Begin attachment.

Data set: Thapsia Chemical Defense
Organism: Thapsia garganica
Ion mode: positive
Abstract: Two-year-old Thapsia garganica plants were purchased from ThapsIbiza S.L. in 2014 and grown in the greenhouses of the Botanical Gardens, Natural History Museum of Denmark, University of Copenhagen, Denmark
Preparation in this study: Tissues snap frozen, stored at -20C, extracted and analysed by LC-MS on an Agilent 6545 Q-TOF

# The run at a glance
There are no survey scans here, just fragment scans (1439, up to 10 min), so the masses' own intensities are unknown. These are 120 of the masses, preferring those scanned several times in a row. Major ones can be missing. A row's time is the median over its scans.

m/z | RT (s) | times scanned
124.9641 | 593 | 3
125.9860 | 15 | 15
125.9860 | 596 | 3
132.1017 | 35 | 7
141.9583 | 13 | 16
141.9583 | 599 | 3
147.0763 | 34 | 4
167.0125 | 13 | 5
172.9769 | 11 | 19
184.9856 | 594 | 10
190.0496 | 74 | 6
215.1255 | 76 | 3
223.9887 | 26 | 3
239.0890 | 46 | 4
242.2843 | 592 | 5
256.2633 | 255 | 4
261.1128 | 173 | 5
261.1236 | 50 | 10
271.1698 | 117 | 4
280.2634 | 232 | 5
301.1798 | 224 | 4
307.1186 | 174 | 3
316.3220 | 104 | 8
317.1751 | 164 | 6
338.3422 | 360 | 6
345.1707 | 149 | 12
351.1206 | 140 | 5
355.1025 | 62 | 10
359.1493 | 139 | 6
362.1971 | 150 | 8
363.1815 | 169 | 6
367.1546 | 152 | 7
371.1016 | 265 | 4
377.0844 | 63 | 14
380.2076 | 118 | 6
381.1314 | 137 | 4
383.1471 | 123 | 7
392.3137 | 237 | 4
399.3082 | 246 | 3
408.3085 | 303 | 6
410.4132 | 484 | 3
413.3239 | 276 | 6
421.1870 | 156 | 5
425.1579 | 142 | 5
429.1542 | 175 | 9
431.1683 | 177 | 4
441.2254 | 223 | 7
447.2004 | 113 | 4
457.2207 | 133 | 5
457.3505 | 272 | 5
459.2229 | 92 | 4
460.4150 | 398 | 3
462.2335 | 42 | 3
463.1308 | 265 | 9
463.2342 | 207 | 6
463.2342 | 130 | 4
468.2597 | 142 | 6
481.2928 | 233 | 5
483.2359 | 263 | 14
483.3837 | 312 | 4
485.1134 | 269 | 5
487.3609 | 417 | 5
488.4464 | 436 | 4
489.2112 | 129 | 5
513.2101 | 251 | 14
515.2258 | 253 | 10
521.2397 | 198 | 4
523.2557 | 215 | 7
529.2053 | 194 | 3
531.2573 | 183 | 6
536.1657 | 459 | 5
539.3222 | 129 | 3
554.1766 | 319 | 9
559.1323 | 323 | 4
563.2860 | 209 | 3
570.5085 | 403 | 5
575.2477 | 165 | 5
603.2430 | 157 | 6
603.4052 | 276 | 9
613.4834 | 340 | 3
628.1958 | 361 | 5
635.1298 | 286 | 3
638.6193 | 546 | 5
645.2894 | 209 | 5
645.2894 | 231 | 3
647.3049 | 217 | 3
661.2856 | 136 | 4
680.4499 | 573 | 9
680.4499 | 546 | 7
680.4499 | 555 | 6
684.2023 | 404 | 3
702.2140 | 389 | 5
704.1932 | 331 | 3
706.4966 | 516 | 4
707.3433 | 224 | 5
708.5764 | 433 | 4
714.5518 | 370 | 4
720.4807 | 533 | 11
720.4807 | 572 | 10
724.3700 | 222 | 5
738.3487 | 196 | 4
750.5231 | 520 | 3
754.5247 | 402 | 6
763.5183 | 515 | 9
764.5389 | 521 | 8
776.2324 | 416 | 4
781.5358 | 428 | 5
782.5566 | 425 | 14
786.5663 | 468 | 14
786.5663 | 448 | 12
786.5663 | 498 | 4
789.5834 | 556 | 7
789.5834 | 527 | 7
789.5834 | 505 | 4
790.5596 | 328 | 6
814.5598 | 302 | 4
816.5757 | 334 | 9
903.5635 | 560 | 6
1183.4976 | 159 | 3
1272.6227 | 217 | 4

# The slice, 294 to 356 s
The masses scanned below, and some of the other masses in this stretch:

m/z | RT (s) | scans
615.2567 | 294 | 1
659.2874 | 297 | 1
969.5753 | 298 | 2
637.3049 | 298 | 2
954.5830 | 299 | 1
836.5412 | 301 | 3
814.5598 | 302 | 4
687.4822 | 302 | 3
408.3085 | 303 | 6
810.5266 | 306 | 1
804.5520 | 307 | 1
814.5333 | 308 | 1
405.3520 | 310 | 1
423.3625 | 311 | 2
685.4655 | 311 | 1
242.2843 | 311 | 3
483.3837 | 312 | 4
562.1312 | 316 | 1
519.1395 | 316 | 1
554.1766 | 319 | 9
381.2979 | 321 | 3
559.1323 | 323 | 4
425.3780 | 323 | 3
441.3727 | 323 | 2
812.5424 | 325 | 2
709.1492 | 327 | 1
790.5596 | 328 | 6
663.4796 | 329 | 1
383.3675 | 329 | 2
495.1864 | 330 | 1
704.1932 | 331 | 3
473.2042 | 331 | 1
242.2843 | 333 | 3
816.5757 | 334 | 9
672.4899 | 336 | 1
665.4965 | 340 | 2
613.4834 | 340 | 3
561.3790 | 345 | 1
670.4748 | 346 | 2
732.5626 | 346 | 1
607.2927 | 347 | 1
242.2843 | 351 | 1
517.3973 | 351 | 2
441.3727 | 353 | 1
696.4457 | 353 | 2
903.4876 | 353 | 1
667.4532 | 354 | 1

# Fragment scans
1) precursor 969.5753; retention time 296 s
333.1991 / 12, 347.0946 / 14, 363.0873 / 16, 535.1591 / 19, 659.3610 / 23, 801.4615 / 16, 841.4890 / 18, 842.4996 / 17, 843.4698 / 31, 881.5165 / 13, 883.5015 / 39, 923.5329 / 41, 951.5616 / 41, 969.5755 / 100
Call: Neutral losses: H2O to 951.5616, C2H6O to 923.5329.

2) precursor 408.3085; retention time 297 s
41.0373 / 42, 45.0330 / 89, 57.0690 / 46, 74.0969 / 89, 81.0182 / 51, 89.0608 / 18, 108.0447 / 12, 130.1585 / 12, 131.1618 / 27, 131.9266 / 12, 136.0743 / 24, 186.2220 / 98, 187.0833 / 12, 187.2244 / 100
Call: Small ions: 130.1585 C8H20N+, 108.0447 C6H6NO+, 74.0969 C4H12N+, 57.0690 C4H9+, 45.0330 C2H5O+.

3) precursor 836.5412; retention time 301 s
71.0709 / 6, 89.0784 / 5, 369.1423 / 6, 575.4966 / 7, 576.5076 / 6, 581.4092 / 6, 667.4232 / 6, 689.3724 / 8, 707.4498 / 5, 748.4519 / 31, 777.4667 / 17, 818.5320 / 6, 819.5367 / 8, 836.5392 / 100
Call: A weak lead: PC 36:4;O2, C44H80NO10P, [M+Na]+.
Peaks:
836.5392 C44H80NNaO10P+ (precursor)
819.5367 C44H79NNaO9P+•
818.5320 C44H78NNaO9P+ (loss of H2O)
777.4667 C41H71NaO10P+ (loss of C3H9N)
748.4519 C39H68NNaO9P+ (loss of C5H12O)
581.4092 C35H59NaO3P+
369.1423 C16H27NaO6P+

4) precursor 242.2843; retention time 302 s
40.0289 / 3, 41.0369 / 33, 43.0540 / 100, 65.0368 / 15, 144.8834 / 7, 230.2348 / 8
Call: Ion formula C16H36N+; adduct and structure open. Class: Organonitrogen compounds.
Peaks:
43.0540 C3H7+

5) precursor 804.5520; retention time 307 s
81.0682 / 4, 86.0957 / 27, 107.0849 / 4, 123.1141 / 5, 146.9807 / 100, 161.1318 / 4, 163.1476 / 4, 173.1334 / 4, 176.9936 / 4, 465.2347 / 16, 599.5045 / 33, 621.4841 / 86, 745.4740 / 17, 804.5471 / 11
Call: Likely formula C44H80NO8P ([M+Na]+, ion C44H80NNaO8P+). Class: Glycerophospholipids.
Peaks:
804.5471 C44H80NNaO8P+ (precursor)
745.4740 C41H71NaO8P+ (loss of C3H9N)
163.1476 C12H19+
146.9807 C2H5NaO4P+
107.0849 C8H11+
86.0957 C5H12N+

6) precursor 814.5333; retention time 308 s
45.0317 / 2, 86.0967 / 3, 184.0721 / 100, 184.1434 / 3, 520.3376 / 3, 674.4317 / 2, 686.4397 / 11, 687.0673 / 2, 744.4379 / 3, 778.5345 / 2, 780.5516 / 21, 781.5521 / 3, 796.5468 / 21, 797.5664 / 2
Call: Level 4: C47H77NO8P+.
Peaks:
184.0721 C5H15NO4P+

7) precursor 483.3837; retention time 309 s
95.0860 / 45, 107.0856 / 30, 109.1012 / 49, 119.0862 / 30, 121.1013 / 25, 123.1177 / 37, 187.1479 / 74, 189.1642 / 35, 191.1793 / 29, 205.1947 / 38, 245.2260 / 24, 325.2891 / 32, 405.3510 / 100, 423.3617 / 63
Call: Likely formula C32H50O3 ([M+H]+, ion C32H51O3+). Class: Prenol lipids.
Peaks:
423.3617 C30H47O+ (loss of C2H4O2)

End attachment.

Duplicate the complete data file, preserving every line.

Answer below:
Data set: Thapsia Chemical Defense
Organism: Thapsia garganica
Ion mode: positive
Abstract: Two-year-old Thapsia garganica plants were purchased from ThapsIbiza S.L. in 2014 and grown in the greenhouses of the Botanical Gardens, Natural History Museum of Denmark, University of Copenhagen, Denmark
Preparation in this study: Tissues snap frozen, stored at -20C, extracted and analysed by LC-MS on an Agilent 6545 Q-TOF

# The run at a glance
There are no survey scans here, just fragment scans (1439, up to 10 min), so the masses' own intensities are unknown. These are 120 of the masses, preferring those scanned several times in a row. Major ones can be missing. A row's time is the median over its scans.

m/z | RT (s) | times scanned
124.9641 | 593 | 3
125.9860 | 15 | 15
125.9860 | 596 | 3
132.1017 | 35 | 7
141.9583 | 13 | 16
141.9583 | 599 | 3
147.0763 | 34 | 4
167.0125 | 13 | 5
172.9769 | 11 | 19
184.9856 | 594 | 10
190.0496 | 74 | 6
215.1255 | 76 | 3
223.9887 | 26 | 3
239.0890 | 46 | 4
242.2843 | 592 | 5
256.2633 | 255 | 4
261.1128 | 173 | 5
261.1236 | 50 | 10
271.1698 | 117 | 4
280.2634 | 232 | 5
301.1798 | 224 | 4
307.1186 | 174 | 3
316.3220 | 104 | 8
317.1751 | 164 | 6
338.3422 | 360 | 6
345.1707 | 149 | 12
351.1206 | 140 | 5
355.1025 | 62 | 10
359.1493 | 139 | 6
362.1971 | 150 | 8
363.1815 | 169 | 6
367.1546 | 152 | 7
371.1016 | 265 | 4
377.0844 | 63 | 14
380.2076 | 118 | 6
381.1314 | 137 | 4
383.1471 | 123 | 7
392.3137 | 237 | 4
399.3082 | 246 | 3
408.3085 | 303 | 6
410.4132 | 484 | 3
413.3239 | 276 | 6
421.1870 | 156 | 5
425.1579 | 142 | 5
429.1542 | 175 | 9
431.1683 | 177 | 4
441.2254 | 223 | 7
447.2004 | 113 | 4
457.2207 | 133 | 5
457.3505 | 272 | 5
459.2229 | 92 | 4
460.4150 | 398 | 3
462.2335 | 42 | 3
463.1308 | 265 | 9
463.2342 | 207 | 6
463.2342 | 130 | 4
468.2597 | 142 | 6
481.2928 | 233 | 5
483.2359 | 263 | 14
483.3837 | 312 | 4
485.1134 | 269 | 5
487.3609 | 417 | 5
488.4464 | 436 | 4
489.2112 | 129 | 5
513.2101 | 251 | 14
515.2258 | 253 | 10
521.2397 | 198 | 4
523.2557 | 215 | 7
529.2053 | 194 | 3
531.2573 | 183 | 6
536.1657 | 459 | 5
539.3222 | 129 | 3
554.1766 | 319 | 9
559.1323 | 323 | 4
563.2860 | 209 | 3
570.5085 | 403 | 5
575.2477 | 165 | 5
603.2430 | 157 | 6
603.4052 | 276 | 9
613.4834 | 340 | 3
628.1958 | 361 | 5
635.1298 | 286 | 3
638.6193 | 546 | 5
645.2894 | 209 | 5
645.2894 | 231 | 3
647.3049 | 217 | 3
661.2856 | 136 | 4
680.4499 | 573 | 9
680.4499 | 546 | 7
680.4499 | 555 | 6
684.2023 | 404 | 3
702.2140 | 389 | 5
704.1932 | 331 | 3
706.4966 | 516 | 4
707.3433 | 224 | 5
708.5764 | 433 | 4
714.5518 | 370 | 4
720.4807 | 533 | 11
720.4807 | 572 | 10
724.3700 | 222 | 5
738.3487 | 196 | 4
750.5231 | 520 | 3
754.5247 | 402 | 6
763.5183 | 515 | 9
764.5389 | 521 | 8
776.2324 | 416 | 4
781.5358 | 428 | 5
782.5566 | 425 | 14
786.5663 | 468 | 14
786.5663 | 448 | 12
786.5663 | 498 | 4
789.5834 | 556 | 7
789.5834 | 527 | 7
789.5834 | 505 | 4
790.5596 | 328 | 6
814.5598 | 302 | 4
816.5757 | 334 | 9
903.5635 | 560 | 6
1183.4976 | 159 | 3
1272.6227 | 217 | 4

# The slice, 294 to 356 s
The masses scanned below, and some of the other masses in this stretch:

m/z | RT (s) | scans
615.2567 | 294 | 1
659.2874 | 297 | 1
969.5753 | 298 | 2
637.3049 | 298 | 2
954.5830 | 299 | 1
836.5412 | 301 | 3
814.5598 | 302 | 4
687.4822 | 302 | 3
408.3085 | 303 | 6
810.5266 | 306 | 1
804.5520 | 307 | 1
814.5333 | 308 | 1
405.3520 | 310 | 1
423.3625 | 311 | 2
685.4655 | 311 | 1
242.2843 | 311 | 3
483.3837 | 312 | 4
562.1312 | 316 | 1
519.1395 | 316 | 1
554.1766 | 319 | 9
381.2979 | 321 | 3
559.1323 | 323 | 4
425.3780 | 323 | 3
441.3727 | 323 | 2
812.5424 | 325 | 2
709.1492 | 327 | 1
790.5596 | 328 | 6
663.4796 | 329 | 1
383.3675 | 329 | 2
495.1864 | 330 | 1
704.1932 | 331 | 3
473.2042 | 331 | 1
242.2843 | 333 | 3
816.5757 | 334 | 9
672.4899 | 336 | 1
665.4965 | 340 | 2
613.4834 | 340 | 3
561.3790 | 345 | 1
670.4748 | 346 | 2
732.5626 | 346 | 1
607.2927 | 347 | 1
242.2843 | 351 | 1
517.3973 | 351 | 2
441.3727 | 353 | 1
696.4457 | 353 | 2
903.4876 | 353 | 1
667.4532 | 354 | 1

# Fragment scans
1) precursor 969.5753; retention time 296 s
333.1991 / 12, 347.0946 / 14, 363.0873 / 16, 535.1591 / 19, 659.3610 / 23, 801.4615 / 16, 841.4890 / 18, 842.4996 / 17, 843.4698 / 31, 881.5165 / 13, 883.5015 / 39, 923.5329 / 41, 951.5616 / 41, 969.5755 / 100
Call: Neutral losses: H2O to 951.5616, C2H6O to 923.5329.

2) precursor 408.3085; retention time 297 s
41.0373 / 42, 45.0330 / 89, 57.0690 / 46, 74.0969 / 89, 81.0182 / 51, 89.0608 / 18, 108.0447 / 12, 130.1585 / 12, 131.1618 / 27, 131.9266 / 12, 136.0743 / 24, 186.2220 / 98, 187.0833 / 12, 187.2244 / 100
Call: Small ions: 130.1585 C8H20N+, 108.0447 C6H6NO+, 74.0969 C4H12N+, 57.0690 C4H9+, 45.0330 C2H5O+.

3) precursor 836.5412; retention time 301 s
71.0709 / 6, 89.0784 / 5, 369.1423 / 6, 575.4966 / 7, 576.5076 / 6, 581.4092 / 6, 667.4232 / 6, 689.3724 / 8, 707.4498 / 5, 748.4519 / 31, 777.4667 / 17, 818.5320 / 6, 819.5367 / 8, 836.5392 / 100
Call: A weak lead: PC 36:4;O2, C44H80NO10P, [M+Na]+.
Peaks:
836.5392 C44H80NNaO10P+ (precursor)
819.5367 C44H79NNaO9P+•
818.5320 C44H78NNaO9P+ (loss of H2O)
777.4667 C41H71NaO10P+ (loss of C3H9N)
748.4519 C39H68NNaO9P+ (loss of C5H12O)
581.4092 C35H59NaO3P+
369.1423 C16H27NaO6P+

4) precursor 242.2843; retention time 302 s
40.0289 / 3, 41.0369 / 33, 43.0540 / 100, 65.0368 / 15, 144.8834 / 7, 230.2348 / 8
Call: Ion formula C16H36N+; adduct and structure open. Class: Organonitrogen compounds.
Peaks:
43.0540 C3H7+

5) precursor 804.5520; retention time 307 s
81.0682 / 4, 86.0957 / 27, 107.0849 / 4, 123.1141 / 5, 146.9807 / 100, 161.1318 / 4, 163.1476 / 4, 173.1334 / 4, 176.9936 / 4, 465.2347 / 16, 599.5045 / 33, 621.4841 / 86, 745.4740 / 17, 804.5471 / 11
Call: Likely formula C44H80NO8P ([M+Na]+, ion C44H80NNaO8P+). Class: Glycerophospholipids.
Peaks:
804.5471 C44H80NNaO8P+ (precursor)
745.4740 C41H71NaO8P+ (loss of C3H9N)
163.1476 C12H19+
146.9807 C2H5NaO4P+
107.0849 C8H11+
86.0957 C5H12N+

6) precursor 814.5333; retention time 308 s
45.0317 / 2, 86.0967 / 3, 184.0721 / 100, 184.1434 / 3, 520.3376 / 3, 674.4317 / 2, 686.4397 / 11, 687.0673 / 2, 744.4379 / 3, 778.5345 / 2, 780.5516 / 21, 781.5521 / 3, 796.5468 / 21, 797.5664 / 2
Call: Level 4: C47H77NO8P+.
Peaks:
184.0721 C5H15NO4P+

7) precursor 483.3837; retention time 309 s
95.0860 / 45, 107.0856 / 30, 109.1012 / 49, 119.0862 / 30, 121.1013 / 25, 123.1177 / 37, 187.1479 / 74, 189.1642 / 35, 191.1793 / 29, 205.1947 / 38, 245.2260 / 24, 325.2891 / 32, 405.3510 / 100, 423.3617 / 63
Call: Likely formula C32H50O3 ([M+H]+, ion C32H51O3+). Class: Prenol lipids.
Peaks:
423.3617 C30H47O+ (loss of C2H4O2)